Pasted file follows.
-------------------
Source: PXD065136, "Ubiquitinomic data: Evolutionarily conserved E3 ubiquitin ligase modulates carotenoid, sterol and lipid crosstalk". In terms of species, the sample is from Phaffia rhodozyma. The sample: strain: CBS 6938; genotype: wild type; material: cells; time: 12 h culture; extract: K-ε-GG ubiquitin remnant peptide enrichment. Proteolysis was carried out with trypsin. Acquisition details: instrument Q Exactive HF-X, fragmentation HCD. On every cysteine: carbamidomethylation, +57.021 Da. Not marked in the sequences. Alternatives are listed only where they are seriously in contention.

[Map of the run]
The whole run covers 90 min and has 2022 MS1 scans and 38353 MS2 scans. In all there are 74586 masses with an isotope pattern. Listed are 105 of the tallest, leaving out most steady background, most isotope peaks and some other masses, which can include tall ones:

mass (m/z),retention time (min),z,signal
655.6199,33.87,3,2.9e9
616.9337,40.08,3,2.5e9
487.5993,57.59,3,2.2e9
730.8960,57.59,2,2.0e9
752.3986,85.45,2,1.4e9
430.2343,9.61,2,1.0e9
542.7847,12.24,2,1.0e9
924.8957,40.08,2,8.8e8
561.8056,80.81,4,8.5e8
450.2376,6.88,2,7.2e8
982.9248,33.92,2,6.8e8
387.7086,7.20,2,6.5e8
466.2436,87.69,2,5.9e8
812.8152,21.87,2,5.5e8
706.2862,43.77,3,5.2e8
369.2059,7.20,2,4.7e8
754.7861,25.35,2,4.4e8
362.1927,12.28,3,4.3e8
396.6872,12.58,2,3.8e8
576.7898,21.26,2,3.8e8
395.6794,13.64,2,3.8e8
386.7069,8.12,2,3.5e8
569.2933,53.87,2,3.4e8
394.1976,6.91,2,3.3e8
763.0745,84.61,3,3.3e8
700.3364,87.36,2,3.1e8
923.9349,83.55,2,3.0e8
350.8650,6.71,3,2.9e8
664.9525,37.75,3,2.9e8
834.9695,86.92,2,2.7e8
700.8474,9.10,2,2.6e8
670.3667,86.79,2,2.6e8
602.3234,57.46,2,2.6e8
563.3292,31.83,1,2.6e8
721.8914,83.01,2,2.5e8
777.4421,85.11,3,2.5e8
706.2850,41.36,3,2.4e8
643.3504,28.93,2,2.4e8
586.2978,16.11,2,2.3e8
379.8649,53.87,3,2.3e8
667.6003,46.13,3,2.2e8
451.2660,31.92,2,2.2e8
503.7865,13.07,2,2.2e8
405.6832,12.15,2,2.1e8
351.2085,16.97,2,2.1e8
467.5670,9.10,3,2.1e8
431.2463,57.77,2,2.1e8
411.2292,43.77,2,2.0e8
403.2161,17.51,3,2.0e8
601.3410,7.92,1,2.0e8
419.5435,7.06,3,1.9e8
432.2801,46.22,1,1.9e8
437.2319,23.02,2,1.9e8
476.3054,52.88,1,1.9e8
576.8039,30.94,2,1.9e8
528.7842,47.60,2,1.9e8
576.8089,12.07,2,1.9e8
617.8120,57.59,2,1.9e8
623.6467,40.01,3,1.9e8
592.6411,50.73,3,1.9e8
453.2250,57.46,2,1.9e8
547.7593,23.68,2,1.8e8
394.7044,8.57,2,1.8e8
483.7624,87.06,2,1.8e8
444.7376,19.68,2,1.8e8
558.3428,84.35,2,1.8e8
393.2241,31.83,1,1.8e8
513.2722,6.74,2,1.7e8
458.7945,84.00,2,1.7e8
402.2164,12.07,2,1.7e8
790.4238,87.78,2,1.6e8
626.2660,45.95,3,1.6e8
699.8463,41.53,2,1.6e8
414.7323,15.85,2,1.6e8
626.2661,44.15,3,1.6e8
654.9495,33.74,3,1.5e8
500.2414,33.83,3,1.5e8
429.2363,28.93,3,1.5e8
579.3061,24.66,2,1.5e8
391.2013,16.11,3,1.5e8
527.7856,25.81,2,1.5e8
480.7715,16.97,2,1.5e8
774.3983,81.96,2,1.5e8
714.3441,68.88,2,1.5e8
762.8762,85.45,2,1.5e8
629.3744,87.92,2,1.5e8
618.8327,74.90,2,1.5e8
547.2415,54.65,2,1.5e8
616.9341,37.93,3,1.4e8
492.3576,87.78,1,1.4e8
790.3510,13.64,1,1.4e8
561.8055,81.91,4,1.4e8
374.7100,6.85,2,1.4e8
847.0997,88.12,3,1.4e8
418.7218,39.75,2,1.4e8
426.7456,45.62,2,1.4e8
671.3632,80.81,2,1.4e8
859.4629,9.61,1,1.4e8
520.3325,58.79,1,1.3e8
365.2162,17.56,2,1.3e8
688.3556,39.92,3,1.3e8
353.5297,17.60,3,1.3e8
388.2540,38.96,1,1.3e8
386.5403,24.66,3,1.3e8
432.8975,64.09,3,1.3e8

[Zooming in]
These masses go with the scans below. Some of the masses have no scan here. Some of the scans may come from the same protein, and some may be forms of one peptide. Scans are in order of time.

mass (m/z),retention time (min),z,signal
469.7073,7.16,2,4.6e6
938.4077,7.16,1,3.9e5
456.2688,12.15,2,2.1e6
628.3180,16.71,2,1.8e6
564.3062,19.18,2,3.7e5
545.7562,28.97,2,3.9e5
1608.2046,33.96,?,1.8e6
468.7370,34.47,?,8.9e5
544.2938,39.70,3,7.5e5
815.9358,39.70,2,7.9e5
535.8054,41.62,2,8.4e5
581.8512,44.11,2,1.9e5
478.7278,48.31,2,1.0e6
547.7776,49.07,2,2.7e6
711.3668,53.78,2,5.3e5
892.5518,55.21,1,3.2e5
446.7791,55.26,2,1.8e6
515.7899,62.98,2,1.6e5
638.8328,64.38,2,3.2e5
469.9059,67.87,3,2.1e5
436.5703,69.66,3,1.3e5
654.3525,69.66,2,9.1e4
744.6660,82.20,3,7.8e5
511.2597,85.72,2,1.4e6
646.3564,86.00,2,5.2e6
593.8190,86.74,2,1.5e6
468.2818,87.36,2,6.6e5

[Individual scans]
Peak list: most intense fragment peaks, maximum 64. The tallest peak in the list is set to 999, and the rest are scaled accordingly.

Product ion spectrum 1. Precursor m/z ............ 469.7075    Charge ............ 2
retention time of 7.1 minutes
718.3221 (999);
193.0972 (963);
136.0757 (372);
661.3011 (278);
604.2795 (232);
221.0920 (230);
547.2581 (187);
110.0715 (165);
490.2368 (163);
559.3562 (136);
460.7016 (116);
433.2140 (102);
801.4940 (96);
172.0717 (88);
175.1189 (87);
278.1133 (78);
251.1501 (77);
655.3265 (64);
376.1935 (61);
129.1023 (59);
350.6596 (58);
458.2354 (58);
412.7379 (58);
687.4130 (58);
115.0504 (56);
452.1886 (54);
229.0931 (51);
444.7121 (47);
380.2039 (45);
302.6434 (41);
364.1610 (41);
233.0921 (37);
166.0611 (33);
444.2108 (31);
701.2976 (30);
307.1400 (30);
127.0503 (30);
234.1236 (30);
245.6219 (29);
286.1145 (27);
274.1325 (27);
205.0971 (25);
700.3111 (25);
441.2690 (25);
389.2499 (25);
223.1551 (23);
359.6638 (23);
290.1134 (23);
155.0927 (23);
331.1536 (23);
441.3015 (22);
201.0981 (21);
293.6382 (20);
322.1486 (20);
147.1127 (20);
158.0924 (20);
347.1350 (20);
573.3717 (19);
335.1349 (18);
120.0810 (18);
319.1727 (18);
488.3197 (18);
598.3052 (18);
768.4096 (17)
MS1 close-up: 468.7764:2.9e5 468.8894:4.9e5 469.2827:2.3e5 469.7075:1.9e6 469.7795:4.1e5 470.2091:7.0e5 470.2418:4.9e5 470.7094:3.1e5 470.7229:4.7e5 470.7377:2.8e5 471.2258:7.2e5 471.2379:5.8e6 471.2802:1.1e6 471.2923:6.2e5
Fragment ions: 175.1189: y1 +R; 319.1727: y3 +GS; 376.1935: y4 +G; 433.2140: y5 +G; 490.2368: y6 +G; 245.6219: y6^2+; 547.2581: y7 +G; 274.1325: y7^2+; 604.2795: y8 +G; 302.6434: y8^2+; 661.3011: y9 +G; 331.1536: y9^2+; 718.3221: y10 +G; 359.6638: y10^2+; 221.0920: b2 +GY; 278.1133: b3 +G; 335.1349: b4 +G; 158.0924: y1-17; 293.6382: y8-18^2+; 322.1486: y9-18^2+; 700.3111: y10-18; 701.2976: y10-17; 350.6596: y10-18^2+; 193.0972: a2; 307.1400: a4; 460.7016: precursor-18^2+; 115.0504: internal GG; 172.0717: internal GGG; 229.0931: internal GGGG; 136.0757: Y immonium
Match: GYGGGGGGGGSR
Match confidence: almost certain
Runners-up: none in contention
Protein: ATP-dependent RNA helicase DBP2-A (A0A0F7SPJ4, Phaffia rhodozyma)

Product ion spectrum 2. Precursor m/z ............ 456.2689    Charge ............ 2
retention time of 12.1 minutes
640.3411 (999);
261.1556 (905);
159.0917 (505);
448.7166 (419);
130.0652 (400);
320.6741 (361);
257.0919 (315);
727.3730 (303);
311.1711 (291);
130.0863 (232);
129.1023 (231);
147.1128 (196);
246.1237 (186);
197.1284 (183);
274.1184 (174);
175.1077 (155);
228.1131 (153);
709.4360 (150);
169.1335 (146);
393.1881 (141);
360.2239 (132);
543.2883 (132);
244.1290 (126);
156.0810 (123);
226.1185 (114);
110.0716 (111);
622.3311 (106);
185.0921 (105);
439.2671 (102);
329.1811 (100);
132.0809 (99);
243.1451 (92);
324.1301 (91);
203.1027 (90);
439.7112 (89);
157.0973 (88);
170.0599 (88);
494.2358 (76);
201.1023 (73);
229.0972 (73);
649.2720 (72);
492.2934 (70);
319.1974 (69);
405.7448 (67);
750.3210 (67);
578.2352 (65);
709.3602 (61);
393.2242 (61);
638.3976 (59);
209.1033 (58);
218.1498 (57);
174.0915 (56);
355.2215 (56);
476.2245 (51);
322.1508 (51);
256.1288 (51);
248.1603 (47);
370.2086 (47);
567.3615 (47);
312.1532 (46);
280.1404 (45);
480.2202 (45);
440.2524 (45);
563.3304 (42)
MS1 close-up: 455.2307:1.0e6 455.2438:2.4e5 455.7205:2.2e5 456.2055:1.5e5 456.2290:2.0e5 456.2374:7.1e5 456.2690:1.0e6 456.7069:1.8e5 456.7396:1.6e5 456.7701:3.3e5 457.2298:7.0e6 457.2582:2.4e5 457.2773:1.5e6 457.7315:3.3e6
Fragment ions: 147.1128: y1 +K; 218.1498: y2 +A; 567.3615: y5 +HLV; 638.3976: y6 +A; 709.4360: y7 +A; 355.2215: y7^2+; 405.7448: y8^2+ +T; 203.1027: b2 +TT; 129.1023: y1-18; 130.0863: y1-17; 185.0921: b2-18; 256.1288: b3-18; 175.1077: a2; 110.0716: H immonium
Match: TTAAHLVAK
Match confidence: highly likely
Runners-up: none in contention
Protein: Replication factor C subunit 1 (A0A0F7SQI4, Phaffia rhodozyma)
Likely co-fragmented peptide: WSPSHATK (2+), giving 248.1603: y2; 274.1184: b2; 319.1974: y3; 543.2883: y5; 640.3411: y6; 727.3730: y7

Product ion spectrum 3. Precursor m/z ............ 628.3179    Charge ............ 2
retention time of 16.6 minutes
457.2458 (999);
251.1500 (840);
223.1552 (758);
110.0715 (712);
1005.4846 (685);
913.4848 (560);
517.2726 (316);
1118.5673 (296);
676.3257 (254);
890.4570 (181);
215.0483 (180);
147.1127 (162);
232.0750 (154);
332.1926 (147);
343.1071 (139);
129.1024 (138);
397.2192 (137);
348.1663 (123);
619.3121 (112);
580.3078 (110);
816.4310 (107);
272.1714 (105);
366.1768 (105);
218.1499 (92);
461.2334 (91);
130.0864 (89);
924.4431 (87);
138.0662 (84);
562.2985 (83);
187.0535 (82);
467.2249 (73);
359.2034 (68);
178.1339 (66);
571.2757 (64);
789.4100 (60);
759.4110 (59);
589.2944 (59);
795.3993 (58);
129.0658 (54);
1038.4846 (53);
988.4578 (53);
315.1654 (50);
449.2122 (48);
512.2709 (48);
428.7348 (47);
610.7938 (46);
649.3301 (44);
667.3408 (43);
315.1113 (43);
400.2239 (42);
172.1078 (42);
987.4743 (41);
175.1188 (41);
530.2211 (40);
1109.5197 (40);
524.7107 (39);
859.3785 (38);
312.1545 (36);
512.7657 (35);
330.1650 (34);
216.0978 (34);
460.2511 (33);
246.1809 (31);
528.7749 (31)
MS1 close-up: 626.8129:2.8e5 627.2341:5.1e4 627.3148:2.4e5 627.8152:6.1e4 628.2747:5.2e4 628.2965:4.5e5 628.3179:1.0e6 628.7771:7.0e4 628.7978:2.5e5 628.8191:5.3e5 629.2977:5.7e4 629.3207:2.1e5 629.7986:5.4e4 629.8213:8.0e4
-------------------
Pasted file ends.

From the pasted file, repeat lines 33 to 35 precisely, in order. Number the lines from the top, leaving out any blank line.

664.9525,37.75,3,2.9e8
834.9695,86.92,2,2.7e8
700.8474,9.10,2,2.6e8